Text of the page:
There were cries for change after both those games, but the NFL resisted. The Bills-Chiefs game, though, was just so good, so exciting, so electric, that the disappointing ending turned out to be the final straw.

"I think we thought about it before when it came up when Kansas City lost to New England that year," says Bills GM Brandon Beane. "I was watching that game going, 'Man, you got a young Mahomes vs. a veteran in (Tom) Brady and you never got to see Mahomes get his chance.' Brady just took them right down the field.

"Sometimes you wonder what would've happened if the other team would've got the ball."

Fans wondered too, and that, according to NFL commissioner Roger Goodell, was the genesis for the change. "We always listen to the fans," he insists. "That's an important thing." And it was clear the fans — like many coaches, players and league insiders — want to see the best players play in the biggest moment.

No one outside of Kansas City was satisfied watching that game and not getting to see Allen and the Bills one more time. "We should never let a football game be determined from a coin," Bills left tackle Dion Dawkins said after that game. "You can fight your entire fight the whole game, and then the game comes down to a 50-50 chance of a coin toss. Like, this ain't Vegas. We're not at the casino table.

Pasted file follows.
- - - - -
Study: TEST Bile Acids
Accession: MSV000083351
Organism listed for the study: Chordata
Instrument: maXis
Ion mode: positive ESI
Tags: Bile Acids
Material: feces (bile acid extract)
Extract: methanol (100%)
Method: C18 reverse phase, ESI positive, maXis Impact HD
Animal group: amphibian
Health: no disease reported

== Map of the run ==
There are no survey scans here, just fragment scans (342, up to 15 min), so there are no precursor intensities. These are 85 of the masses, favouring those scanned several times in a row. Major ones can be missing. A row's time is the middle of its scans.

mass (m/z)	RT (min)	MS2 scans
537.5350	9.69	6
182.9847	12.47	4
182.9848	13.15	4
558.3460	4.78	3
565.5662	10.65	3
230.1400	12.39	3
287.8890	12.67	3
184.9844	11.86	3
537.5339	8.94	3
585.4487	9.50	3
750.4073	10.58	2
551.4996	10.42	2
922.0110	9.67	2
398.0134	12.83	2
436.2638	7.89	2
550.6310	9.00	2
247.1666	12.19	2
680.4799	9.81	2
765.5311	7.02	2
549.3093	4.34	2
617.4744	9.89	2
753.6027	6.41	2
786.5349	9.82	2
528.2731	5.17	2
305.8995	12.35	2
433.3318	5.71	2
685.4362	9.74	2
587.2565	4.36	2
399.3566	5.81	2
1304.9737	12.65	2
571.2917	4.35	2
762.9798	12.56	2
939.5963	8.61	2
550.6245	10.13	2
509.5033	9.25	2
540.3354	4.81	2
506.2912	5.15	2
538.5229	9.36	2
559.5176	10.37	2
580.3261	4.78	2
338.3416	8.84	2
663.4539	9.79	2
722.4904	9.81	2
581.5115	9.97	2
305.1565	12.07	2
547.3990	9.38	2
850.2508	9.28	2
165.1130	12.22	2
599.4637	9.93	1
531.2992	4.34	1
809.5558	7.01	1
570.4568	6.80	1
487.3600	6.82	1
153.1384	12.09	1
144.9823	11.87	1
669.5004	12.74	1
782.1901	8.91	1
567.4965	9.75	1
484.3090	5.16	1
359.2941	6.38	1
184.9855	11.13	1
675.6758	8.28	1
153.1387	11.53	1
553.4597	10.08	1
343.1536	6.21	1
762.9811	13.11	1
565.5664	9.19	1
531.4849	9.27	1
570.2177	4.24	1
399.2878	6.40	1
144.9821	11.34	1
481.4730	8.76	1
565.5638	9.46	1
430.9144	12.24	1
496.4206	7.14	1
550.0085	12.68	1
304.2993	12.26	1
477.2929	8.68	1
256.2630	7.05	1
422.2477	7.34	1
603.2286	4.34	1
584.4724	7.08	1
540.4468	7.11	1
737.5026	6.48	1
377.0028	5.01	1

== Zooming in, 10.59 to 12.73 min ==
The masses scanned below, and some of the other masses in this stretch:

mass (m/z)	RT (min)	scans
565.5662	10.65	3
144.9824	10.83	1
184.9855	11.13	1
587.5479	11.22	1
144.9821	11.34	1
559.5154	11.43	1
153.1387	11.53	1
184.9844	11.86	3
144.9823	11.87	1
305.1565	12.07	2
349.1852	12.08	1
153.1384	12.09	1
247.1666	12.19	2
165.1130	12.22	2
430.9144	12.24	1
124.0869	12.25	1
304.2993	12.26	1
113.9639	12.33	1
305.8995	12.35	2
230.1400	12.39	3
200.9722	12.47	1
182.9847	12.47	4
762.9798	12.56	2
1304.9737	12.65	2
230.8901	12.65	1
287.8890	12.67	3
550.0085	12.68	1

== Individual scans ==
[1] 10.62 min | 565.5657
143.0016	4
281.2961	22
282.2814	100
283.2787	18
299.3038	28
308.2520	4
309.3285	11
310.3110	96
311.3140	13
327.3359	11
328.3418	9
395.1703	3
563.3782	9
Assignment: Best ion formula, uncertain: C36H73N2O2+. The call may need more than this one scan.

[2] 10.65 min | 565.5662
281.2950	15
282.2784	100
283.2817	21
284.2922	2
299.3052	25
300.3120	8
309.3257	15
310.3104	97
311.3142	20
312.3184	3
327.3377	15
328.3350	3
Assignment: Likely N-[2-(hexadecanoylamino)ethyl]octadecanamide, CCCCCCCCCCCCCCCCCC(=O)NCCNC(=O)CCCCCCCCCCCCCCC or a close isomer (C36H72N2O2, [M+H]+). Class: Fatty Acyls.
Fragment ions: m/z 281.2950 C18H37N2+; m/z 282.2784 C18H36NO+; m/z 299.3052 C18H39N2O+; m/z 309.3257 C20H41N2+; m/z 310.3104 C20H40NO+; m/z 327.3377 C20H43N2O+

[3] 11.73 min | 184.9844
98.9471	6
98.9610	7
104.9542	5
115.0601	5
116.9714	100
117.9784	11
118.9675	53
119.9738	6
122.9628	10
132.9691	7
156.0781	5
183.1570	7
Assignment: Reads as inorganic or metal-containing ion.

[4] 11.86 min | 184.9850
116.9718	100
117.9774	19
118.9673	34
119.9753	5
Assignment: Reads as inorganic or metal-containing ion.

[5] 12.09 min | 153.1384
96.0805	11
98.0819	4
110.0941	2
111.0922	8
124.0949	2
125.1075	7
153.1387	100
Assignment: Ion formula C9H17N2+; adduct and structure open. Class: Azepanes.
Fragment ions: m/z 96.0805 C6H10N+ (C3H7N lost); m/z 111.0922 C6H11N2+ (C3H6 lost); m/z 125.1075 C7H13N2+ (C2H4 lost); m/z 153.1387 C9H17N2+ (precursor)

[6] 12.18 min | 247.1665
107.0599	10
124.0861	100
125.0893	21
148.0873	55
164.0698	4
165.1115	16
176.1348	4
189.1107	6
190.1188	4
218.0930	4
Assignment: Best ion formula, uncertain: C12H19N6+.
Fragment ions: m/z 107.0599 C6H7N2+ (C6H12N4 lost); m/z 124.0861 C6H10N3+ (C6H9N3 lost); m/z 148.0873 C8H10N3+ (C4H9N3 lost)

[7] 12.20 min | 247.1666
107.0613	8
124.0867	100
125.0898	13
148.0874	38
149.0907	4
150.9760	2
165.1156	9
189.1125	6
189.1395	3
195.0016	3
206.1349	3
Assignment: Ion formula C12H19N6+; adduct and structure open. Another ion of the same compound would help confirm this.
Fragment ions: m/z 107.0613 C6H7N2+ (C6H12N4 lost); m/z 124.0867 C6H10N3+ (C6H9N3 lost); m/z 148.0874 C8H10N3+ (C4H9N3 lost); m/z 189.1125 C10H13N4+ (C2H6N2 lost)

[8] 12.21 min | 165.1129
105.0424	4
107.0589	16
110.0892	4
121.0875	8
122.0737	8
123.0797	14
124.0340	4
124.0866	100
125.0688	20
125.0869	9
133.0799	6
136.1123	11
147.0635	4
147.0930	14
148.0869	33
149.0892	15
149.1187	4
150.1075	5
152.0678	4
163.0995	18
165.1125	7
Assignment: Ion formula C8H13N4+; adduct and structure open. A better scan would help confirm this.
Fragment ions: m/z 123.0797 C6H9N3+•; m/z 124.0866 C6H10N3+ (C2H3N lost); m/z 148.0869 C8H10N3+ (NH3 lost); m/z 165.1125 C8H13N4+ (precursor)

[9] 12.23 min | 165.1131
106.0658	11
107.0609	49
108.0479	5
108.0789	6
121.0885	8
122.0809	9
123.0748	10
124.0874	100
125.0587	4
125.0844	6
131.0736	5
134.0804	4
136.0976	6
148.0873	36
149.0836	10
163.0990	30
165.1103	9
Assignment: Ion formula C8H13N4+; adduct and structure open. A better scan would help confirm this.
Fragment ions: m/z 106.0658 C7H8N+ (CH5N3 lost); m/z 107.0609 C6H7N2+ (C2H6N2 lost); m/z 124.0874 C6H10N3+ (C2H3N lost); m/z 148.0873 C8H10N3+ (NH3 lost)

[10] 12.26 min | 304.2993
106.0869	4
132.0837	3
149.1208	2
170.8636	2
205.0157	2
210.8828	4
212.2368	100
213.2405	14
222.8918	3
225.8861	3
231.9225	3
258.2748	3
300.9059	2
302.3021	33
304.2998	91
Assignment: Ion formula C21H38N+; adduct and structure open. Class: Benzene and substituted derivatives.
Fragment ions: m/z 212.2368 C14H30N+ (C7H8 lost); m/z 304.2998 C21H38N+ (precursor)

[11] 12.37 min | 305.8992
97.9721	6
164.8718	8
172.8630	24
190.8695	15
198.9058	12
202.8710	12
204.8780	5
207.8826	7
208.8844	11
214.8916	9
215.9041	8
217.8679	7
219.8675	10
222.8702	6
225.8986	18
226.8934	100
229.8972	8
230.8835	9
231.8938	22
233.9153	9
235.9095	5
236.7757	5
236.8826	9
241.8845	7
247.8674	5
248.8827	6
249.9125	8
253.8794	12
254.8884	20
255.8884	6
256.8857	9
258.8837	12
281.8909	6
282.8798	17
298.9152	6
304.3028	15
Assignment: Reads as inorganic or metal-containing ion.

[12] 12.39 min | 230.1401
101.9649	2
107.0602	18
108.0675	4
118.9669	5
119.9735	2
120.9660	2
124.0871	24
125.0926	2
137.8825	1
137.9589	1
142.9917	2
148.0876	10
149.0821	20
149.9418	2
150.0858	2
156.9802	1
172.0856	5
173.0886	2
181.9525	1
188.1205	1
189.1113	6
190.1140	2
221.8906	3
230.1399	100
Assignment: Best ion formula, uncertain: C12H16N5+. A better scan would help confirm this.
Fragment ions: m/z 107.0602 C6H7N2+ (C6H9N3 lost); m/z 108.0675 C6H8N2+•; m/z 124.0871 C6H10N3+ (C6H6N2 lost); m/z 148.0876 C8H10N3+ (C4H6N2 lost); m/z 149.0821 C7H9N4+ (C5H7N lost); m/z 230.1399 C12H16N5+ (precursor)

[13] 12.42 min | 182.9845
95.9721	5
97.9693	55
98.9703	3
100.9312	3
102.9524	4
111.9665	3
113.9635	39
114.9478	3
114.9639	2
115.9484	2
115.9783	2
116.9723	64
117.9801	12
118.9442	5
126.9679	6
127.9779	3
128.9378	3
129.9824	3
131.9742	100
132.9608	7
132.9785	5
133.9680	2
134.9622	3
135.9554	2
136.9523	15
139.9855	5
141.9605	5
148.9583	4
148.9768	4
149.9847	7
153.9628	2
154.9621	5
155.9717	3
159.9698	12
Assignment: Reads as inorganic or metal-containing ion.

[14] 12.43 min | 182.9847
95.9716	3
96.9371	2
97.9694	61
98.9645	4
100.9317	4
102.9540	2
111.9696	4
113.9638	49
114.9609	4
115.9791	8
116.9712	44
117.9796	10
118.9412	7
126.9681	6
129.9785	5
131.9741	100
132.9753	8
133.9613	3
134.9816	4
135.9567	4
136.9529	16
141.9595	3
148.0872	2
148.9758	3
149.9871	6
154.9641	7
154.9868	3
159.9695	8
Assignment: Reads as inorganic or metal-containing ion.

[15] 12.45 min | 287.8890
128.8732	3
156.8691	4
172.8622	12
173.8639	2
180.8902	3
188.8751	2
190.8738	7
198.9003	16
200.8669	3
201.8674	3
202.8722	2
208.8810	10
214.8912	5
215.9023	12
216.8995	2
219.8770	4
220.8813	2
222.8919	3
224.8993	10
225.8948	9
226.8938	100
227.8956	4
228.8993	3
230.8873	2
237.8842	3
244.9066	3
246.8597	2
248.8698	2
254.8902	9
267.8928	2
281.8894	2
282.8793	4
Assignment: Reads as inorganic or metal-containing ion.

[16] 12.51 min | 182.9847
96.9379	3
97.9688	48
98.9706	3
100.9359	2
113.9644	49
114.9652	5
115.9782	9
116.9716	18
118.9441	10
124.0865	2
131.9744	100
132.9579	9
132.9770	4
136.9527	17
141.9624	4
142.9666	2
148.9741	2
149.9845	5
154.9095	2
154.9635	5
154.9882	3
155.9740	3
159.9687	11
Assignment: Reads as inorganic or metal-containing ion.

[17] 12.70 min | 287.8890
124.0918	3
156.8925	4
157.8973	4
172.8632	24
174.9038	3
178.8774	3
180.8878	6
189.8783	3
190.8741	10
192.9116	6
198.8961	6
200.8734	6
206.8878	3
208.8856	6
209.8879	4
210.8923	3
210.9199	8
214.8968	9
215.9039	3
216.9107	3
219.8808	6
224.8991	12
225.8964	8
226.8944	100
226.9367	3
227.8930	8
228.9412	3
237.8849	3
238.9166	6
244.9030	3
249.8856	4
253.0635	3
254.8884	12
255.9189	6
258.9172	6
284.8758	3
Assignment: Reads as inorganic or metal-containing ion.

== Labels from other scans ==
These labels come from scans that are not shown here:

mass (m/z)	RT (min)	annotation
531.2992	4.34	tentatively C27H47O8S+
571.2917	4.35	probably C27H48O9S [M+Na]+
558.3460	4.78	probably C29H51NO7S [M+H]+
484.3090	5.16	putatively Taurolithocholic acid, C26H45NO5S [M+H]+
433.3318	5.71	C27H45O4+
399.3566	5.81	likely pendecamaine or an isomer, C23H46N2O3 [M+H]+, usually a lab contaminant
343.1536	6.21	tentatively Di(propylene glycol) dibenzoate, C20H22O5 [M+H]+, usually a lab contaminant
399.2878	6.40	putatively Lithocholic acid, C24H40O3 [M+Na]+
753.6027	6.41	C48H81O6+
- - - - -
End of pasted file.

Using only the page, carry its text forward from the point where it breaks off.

"It's just crazy that that was the outcome."

It won't be that way anymore, at least in the playoffs, and that marks an important step forward. The strategy could become fascinating and will ramp up the drama of the moment. The team that plays defense first is almost like the home team in baseball, knowing exactly how many points it needs to win — although if that team ties the game on its possession, the other team can win with a score, incentivizing a two-point try. But with the knowledge that the second team to possess the ball will likely go for two, does that make the first team more likely to go for two as well? It's hard to know at this point whether going first (if you score on the third possession, you win) or going second (you can know how many points you need to win) is more advantageous.

Hey, it's progress. And there could be more changes to overtime in the future.

Worth a Try?